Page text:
Mr Glennon said shortly after his daughter’s funeral he visited her grave, and made a personal commitment to her.
“I told her I would do all in my power to find the persons responsible or I would die trying,” he said.
Since then that task “has driven me unwaveringly”.
He said the Glennon family had no criticism of the police or scientists, saying they did the very best they could with the information, methods and equipment they had available to them at the time.
Mr Glennon began his press conference quoting Ms Glennon’s mother Una, who wrote a book about her grief.
“There’s always somebody missing, an empty chair,” he said.
Mr Glennon said those words, written in 2012, still resonated today.
“When Ciara was deemed a missing person I appealed for help to find her in a press conference … in this very same room,” Mr Glennon said as he spoke at police headquarters on Friday.
“Little did we know then how prophetic these words would be.”
Mr Glennon said life’s shadows were lengthening for his wife and himself, and from now they would together move forward with renewed purpose and meaning, “shepherded by fond memories from the past”.
Those memories meld with a future to be spent with their daughter Denise and her family, with their friends, and with the thoughts of enduring gratitude to many people.
“Crimes such as these inflict unforeseeable collateral damage, they take their toll physically, emotionally, and spiritually on those left behind,” he said.
“As a family we will not allow ourselves to be prisoners of the past. We have chosen not to prepare or provide victim impact statements partly for that reason. The past is unquestionably for us engulfed by sadness, and that is a powerful force, but as a family the past is transcended.
“It is transcended by the fond memories of Ciara. Yes memories watered by tears, but also caressed by her spirit, her ready friendship and above all her courage. These memories will continue to apply healing balm to past suffering.”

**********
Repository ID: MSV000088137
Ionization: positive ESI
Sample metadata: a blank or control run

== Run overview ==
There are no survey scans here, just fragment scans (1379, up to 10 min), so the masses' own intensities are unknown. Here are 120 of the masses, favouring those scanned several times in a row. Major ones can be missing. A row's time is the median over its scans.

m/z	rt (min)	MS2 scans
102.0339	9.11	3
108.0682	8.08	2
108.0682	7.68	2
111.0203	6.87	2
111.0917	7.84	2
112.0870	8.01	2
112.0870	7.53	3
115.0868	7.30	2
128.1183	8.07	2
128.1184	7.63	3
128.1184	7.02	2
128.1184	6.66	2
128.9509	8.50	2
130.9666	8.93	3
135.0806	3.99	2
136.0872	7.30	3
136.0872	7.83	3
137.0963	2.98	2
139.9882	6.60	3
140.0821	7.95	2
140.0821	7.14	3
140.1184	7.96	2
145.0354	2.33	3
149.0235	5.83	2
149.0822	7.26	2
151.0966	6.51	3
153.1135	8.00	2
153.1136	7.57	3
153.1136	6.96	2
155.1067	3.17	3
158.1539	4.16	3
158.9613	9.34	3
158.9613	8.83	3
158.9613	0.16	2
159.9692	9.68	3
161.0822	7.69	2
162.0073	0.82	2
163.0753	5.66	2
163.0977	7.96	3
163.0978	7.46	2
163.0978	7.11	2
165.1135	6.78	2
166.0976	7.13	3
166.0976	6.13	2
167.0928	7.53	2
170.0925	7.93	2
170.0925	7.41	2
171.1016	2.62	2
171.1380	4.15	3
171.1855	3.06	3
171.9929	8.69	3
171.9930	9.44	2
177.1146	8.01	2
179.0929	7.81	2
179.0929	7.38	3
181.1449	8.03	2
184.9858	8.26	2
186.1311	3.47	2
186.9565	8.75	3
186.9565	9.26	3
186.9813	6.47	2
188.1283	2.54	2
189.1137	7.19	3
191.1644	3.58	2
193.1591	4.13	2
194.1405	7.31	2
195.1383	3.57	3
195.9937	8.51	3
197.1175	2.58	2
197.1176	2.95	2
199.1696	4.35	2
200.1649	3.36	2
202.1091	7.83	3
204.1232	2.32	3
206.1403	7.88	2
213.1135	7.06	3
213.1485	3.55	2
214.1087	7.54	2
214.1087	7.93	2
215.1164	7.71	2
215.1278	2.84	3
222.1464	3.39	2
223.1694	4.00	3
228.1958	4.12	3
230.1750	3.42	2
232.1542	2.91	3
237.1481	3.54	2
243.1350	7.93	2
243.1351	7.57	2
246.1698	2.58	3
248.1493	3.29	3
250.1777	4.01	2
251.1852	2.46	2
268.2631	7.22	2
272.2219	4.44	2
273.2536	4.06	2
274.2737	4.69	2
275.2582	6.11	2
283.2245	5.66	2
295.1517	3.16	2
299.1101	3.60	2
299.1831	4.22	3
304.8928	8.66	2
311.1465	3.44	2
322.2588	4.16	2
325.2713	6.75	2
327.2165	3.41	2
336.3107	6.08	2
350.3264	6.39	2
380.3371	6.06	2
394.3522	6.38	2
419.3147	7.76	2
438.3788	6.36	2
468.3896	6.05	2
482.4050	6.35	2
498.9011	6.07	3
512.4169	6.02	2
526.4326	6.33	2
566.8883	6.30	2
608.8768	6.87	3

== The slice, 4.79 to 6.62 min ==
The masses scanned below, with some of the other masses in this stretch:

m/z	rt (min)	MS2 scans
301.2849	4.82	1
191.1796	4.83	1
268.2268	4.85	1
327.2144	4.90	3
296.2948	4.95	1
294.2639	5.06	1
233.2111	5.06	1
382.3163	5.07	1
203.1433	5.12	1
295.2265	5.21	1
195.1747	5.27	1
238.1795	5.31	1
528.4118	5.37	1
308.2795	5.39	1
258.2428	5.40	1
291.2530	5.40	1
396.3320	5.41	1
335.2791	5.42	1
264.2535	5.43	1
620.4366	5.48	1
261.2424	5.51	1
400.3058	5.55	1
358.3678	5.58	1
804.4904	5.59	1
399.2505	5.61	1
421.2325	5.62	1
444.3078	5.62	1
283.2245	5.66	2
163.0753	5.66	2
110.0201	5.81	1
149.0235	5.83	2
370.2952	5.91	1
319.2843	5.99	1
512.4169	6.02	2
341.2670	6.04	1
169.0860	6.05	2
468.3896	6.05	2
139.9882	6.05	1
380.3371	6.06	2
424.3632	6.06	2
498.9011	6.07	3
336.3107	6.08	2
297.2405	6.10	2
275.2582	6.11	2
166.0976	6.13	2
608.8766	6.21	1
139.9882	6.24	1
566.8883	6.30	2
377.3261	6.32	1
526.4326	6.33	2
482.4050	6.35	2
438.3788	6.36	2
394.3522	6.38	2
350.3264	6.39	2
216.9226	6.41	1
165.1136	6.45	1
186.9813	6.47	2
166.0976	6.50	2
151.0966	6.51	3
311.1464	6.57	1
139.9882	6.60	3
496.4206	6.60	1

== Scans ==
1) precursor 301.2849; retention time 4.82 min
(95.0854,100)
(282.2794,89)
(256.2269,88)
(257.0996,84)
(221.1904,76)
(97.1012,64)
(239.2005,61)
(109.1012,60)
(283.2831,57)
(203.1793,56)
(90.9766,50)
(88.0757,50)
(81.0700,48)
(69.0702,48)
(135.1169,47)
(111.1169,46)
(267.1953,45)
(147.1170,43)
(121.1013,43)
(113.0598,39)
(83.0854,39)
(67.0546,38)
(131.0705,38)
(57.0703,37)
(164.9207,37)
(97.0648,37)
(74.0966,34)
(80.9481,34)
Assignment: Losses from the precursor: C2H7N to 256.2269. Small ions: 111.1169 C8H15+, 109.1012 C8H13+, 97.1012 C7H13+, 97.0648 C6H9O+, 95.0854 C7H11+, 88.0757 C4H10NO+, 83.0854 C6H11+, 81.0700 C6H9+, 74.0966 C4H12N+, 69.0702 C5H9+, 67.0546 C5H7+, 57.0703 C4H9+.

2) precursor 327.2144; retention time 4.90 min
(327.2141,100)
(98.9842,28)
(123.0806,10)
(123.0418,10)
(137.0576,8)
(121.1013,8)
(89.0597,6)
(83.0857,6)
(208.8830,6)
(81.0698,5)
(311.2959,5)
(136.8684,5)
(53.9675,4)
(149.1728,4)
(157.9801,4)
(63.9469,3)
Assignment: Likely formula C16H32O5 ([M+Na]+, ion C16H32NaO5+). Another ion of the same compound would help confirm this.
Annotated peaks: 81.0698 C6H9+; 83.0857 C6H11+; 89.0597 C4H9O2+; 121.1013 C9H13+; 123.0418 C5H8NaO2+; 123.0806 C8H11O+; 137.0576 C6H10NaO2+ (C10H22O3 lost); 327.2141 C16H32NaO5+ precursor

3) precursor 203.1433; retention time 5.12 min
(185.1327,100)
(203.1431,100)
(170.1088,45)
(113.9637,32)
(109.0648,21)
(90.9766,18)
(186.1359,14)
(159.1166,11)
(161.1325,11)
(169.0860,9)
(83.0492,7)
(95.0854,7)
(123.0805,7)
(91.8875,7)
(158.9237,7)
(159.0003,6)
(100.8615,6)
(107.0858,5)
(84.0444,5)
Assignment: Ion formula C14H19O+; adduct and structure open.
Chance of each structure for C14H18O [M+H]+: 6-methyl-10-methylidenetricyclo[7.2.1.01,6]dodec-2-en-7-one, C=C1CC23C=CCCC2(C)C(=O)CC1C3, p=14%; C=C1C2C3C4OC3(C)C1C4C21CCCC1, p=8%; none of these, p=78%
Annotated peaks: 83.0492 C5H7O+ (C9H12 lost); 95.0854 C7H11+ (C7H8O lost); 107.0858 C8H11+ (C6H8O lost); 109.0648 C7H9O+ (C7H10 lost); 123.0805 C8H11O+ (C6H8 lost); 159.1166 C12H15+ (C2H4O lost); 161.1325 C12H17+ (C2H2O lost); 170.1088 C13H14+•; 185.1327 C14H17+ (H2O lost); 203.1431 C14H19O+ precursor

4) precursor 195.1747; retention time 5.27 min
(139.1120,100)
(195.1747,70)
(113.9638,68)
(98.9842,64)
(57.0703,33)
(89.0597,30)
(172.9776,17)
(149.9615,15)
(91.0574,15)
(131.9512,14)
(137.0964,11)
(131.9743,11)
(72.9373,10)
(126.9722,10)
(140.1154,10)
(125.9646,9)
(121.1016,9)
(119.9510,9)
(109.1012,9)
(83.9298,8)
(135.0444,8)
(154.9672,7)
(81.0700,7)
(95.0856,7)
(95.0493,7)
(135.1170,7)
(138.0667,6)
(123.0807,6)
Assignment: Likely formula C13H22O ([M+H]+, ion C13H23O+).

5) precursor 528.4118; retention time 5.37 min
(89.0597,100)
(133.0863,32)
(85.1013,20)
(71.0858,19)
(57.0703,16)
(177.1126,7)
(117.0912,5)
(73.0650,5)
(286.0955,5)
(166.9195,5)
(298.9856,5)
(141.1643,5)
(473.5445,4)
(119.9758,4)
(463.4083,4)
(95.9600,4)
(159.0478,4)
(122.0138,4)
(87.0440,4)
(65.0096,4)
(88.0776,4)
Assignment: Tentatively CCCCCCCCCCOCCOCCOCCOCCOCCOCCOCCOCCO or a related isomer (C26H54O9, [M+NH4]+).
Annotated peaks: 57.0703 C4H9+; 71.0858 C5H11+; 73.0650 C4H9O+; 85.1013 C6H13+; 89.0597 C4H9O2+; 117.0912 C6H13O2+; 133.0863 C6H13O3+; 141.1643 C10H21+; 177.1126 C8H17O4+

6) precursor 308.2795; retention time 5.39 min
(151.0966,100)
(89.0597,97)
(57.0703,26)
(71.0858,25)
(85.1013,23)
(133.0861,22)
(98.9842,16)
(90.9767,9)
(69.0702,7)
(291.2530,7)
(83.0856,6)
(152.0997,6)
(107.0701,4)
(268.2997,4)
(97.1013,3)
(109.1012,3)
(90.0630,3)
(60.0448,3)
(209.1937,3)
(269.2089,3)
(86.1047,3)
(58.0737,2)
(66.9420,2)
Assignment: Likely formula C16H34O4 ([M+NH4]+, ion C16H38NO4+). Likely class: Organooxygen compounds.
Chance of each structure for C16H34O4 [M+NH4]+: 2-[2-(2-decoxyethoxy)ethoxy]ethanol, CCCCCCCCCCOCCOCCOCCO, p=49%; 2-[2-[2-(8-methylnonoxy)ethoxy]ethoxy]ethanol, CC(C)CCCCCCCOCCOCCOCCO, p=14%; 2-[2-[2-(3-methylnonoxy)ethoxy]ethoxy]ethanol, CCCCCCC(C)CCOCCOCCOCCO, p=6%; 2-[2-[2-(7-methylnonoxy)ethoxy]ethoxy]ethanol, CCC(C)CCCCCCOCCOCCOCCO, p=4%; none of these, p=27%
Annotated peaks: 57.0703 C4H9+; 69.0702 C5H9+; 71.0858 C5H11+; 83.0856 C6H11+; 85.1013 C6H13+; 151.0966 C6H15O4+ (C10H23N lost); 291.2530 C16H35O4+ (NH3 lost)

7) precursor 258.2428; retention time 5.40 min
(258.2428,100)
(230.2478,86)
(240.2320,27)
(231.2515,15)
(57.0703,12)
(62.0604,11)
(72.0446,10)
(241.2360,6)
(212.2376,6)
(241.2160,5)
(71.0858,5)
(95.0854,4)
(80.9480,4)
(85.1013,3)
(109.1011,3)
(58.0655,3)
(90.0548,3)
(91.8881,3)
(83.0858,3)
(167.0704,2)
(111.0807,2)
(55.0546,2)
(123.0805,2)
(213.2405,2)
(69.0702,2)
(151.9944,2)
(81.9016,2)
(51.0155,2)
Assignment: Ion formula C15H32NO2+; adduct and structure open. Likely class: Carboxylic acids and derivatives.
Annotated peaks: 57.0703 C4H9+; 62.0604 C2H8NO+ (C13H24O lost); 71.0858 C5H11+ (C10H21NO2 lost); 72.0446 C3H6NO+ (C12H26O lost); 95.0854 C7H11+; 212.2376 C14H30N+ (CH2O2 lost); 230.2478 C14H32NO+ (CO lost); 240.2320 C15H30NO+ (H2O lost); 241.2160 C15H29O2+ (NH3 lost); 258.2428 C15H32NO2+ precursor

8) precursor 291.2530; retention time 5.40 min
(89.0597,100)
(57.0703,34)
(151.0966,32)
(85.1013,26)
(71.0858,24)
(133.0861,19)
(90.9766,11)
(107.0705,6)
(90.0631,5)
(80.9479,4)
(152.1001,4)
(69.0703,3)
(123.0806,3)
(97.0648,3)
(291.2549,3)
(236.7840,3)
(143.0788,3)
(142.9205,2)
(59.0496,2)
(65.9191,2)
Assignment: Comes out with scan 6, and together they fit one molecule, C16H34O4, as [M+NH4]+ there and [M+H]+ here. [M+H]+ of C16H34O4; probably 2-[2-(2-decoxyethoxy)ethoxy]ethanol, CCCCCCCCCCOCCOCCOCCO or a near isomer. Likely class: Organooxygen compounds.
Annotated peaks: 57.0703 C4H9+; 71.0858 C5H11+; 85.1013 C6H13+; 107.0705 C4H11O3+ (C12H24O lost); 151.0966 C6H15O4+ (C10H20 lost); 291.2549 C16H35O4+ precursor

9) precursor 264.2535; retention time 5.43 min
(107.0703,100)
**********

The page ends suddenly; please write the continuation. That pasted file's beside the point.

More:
The Claremont Killer
Ms Glennon was the third woman to vanish off the streets of Claremont in Western Australia in the mid-1990s.
Days later Mr Glennon struggled through a press conference appealing for help.
“The way she’s been brought up, she will fight,” he said.
Yesterday Bradley Edwards was found guilty of murdering Ms Glennon and Jane Rimmer, and a crucial piece of evidence against him was the DNA underneath Ms Glennon’s fingernail.
During a struggle before her murder, Ms Glennon scratched Edwards, causing his DNA to become embedded underneath her fingernail.
That last desperate act by the young lawyer would deliver the crucial piece of evidence which would eventually see justice served more than 23 years after her death.
On Thursday the family of his other murder victim Jane Rimmer released a statement.
“The Rimmer family is pleased that we finally have a verdict which gives us some answers about the abduction and horrendous murder of our beloved Jane,” it said.
“For our family and friends there have been 24 years of pain and anguish at the loss of our young, vibrant daughter, sister, niece and close friend.
“Jane had her whole life ahead of her, and it is almost beyond comprehension this could have ended in such horrific, heinous circumstances.
“Our family can now take some comfort today and the healing process can begin.”
Daile Cross manages the WAtoday newsroom.